Pedestrians Walking Along Train Tracks Common in Downtown Brighton
Neighbors say pedestrians walking along railroad tracks is common in the area of the recent Fenton train accident where teen was killed.
Walking the railroad tracks is common where a teenager was struck and killed by a train in Fenton Monday night, neighbors say.
Police said 17-year-old Audrey Seigle was walking on the tracks when an eastbound train struck and killed her. The incident happened around 7 p.m. on the tracks west of Silver Lake Road and the US 23 overpass.
Brighton resident Renee Pettengill said walking on the railroad tracks is a common sight in Brighton as well.
"We live very close to the tracks Downtown and we see it a lot," Pettengill commented on Brighton Patch's Facebook page.
Michigan law prohibits walking, riding, driving or being present on the right-of-way of a railroad or a railroad yard. The law lists a number of exceptions, such as legitimate passengers, railroad employees and authorized representatives of the railroad. A violation of this section is considered a misdemeanor and is punishable by imprisonment for not more than thirty days, a fine of not more than one hundred dollars or both.
Trespassing along railroad rights-of-way is the leading cause of rail-related fatalities in America and about 500 trespassing railroad deaths occur each year nationally, according to the U.S. Department of Transportation.
Brighton Fire Chief Mike O'Brian said the Brighton Area Fire Authority actively works to push people away from the railroad tracks in downtown Brighton during events like the recent Independence Day Parade on July 4.
"From our standpoint, it's not something you ever want to see," O'Brian said about people walking along the tracks. "I know in movies like Stand by Me, the kids walk along the railroad tracks for miles and miles, but it's really not a good idea. That train doesn't stop. It takes a half a mile or more to stop a train."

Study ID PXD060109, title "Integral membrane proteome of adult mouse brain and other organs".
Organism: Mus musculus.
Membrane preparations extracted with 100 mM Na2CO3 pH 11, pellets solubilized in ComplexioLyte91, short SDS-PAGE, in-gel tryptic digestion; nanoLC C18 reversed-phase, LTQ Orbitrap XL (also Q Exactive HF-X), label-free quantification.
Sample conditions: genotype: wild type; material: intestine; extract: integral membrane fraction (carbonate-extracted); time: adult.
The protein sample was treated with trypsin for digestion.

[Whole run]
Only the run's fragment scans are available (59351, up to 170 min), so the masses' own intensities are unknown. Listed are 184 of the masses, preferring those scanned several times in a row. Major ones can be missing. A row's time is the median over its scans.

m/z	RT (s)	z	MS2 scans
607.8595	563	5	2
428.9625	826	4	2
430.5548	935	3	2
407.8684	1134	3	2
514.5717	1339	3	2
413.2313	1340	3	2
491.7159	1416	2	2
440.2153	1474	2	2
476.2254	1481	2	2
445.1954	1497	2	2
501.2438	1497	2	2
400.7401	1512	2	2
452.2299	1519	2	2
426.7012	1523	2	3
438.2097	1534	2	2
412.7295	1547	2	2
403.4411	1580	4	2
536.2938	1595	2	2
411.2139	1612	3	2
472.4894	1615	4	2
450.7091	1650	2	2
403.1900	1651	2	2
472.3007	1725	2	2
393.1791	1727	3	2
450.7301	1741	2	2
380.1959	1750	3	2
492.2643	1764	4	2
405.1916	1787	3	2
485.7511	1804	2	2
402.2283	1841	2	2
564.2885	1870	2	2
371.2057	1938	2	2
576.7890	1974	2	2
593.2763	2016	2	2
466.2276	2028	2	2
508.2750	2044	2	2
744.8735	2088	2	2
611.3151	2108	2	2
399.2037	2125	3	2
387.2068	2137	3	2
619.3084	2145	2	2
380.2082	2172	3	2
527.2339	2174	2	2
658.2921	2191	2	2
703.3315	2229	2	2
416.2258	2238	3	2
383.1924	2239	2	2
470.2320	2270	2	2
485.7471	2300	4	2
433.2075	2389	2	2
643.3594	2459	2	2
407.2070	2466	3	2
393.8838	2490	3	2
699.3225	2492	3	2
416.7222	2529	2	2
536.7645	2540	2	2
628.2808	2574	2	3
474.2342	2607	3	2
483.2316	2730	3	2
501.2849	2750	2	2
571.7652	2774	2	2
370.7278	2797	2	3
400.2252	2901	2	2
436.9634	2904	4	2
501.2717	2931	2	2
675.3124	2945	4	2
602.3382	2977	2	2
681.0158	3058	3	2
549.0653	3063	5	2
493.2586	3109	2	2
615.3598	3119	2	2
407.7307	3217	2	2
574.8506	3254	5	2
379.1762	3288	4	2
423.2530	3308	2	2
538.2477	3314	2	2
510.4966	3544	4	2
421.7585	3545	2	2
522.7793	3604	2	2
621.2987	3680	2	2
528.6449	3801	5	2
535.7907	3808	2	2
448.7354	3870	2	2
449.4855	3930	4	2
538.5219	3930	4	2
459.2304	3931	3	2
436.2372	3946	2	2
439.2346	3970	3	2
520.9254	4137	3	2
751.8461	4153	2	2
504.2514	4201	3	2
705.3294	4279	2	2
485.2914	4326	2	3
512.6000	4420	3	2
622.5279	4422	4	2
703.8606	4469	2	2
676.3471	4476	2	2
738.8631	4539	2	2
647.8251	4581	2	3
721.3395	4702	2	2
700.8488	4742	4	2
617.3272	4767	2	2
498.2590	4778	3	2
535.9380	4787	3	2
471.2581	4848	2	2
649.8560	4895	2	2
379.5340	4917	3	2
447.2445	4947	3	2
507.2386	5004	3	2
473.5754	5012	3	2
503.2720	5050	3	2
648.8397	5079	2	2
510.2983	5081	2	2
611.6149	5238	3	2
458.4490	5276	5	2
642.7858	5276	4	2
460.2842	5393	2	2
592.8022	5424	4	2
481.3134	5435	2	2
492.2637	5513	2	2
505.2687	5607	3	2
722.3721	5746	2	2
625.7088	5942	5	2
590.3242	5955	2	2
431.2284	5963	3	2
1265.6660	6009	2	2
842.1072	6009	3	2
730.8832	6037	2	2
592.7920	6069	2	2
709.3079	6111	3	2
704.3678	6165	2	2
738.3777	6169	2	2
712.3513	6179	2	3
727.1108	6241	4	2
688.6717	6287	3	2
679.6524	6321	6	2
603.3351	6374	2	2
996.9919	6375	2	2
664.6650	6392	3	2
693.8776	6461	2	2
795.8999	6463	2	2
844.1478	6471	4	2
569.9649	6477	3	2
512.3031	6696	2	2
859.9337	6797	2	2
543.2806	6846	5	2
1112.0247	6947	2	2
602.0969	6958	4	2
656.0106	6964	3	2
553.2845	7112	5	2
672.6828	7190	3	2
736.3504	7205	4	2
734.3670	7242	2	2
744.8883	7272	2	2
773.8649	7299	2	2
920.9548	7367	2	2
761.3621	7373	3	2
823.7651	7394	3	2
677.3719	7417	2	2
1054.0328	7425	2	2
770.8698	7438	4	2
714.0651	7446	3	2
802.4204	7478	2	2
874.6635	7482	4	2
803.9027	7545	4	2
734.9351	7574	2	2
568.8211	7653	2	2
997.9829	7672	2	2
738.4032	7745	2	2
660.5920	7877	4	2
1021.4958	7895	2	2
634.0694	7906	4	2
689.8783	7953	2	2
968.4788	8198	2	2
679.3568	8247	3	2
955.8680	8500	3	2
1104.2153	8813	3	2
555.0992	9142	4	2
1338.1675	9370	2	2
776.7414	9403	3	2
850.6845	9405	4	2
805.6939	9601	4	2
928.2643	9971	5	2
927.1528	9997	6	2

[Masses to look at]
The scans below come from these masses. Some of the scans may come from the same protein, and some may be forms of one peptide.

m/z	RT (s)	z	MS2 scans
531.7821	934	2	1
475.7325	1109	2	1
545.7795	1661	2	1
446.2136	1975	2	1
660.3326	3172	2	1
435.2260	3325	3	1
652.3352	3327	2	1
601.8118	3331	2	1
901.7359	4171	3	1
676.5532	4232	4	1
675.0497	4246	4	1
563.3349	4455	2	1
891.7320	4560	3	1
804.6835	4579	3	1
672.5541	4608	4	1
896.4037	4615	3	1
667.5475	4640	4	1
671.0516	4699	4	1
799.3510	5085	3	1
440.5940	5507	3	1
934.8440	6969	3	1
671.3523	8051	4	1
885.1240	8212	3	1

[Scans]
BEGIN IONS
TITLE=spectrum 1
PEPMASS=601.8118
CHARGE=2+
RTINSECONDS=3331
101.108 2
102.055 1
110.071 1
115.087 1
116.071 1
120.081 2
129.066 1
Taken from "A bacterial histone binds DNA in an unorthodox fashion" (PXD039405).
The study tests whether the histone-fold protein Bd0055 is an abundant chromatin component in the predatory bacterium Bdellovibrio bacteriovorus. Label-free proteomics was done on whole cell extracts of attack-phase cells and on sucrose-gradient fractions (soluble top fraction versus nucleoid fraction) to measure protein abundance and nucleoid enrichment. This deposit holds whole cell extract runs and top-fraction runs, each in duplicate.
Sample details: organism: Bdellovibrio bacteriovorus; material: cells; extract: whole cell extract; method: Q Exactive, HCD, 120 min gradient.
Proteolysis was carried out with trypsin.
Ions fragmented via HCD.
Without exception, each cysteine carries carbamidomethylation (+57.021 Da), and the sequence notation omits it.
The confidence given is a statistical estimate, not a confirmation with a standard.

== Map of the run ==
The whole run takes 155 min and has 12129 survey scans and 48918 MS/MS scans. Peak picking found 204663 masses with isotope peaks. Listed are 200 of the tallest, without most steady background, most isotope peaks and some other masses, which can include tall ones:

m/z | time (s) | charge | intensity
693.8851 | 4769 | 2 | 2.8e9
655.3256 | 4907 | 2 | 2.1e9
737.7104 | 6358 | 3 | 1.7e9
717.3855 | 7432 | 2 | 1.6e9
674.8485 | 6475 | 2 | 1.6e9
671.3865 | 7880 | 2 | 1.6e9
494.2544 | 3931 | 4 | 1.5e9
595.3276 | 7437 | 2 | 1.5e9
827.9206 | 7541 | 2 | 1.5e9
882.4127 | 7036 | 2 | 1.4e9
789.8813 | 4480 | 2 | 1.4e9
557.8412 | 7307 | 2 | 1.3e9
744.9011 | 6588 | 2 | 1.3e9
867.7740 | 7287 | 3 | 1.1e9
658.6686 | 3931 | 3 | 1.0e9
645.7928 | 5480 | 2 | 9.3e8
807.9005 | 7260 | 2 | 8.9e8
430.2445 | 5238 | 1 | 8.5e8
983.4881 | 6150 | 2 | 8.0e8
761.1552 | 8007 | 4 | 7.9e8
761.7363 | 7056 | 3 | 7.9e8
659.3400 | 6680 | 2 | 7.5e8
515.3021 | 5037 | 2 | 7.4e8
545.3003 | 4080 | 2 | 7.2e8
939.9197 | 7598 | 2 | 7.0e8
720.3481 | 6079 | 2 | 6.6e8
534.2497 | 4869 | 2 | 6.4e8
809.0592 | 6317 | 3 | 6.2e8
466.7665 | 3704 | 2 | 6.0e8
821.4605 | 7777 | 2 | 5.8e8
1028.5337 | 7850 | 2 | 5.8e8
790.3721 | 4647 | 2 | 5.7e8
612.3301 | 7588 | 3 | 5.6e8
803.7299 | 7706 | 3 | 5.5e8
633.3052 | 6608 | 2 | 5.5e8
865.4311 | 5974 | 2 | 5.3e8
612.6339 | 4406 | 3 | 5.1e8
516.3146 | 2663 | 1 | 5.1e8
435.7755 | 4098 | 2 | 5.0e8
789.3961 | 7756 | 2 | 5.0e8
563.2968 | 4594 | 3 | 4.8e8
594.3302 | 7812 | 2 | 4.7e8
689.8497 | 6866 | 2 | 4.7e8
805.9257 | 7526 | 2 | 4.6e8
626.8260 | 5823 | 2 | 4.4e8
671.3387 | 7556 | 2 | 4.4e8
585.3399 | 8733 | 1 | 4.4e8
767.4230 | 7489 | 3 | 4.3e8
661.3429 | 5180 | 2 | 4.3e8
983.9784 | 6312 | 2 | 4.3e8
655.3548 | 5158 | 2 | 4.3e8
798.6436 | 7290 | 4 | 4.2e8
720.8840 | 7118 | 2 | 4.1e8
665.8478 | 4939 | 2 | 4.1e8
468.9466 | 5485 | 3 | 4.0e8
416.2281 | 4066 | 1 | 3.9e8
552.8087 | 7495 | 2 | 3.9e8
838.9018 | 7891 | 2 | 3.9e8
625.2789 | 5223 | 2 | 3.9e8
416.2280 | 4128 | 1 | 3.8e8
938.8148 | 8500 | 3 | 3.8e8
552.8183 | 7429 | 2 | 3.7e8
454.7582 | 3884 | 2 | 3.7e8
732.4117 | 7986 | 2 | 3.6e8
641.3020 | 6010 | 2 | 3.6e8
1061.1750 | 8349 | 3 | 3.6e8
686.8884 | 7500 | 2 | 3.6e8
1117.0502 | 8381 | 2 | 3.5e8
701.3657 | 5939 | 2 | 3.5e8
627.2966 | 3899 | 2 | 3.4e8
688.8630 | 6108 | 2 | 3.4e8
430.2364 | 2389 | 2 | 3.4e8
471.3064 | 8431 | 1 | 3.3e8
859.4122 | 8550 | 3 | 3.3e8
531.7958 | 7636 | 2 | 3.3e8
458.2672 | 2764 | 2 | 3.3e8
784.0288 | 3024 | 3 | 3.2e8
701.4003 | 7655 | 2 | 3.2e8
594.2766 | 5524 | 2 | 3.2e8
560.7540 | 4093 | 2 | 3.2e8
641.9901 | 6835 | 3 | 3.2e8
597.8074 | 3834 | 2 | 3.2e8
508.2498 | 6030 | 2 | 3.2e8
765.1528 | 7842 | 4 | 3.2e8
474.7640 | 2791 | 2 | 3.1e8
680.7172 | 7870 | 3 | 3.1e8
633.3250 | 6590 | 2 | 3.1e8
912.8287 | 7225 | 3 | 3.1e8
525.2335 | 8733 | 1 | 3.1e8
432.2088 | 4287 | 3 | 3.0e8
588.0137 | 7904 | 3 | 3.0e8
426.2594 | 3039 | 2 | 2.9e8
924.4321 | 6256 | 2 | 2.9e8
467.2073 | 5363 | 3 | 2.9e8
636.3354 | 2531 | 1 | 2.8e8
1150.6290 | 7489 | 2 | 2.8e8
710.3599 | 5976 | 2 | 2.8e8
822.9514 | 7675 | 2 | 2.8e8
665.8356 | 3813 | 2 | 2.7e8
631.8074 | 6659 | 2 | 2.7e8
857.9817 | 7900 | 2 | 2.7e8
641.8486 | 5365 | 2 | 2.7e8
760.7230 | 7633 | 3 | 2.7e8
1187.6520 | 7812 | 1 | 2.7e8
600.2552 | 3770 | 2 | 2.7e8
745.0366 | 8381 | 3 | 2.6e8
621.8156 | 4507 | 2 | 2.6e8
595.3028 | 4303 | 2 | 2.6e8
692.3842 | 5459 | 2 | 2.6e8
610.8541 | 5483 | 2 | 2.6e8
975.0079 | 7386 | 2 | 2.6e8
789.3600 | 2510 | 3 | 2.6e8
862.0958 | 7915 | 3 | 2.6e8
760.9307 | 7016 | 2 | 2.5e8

The Department of Transportation has also released these key tips regarding railroad safety.
- Always expect a train! This is especially critical where there are multiple tracks and the sound of one train can mask the sound of a second train on the other set of tracks.
- Cross the tracks only at approved crossings. Crossing tracks at any other location is illegal and puts you at risk of tripping on rails or slipping on icy ballast. There is no margin for error if a train is approaching.
- Don’t try to beat a train at a crossing. It’s almost impossible to accurately judge the distance and speed of an oncoming train.
- Don’t stand close to the tracks. A train is at least three feet wider than the tracks on each side. In addition, a fast moving train may kick up or drop debris.
- Don’t ever walk along tracks on bridges or in tunnels. You may not hear an approaching train and since clearances in bridges and tunnels can be tight, you may not be able to escape an approaching train.
- Don’t attempt to jump or climb on, over, under, or in between rail equipment. Even an idle freight car can be dangerous.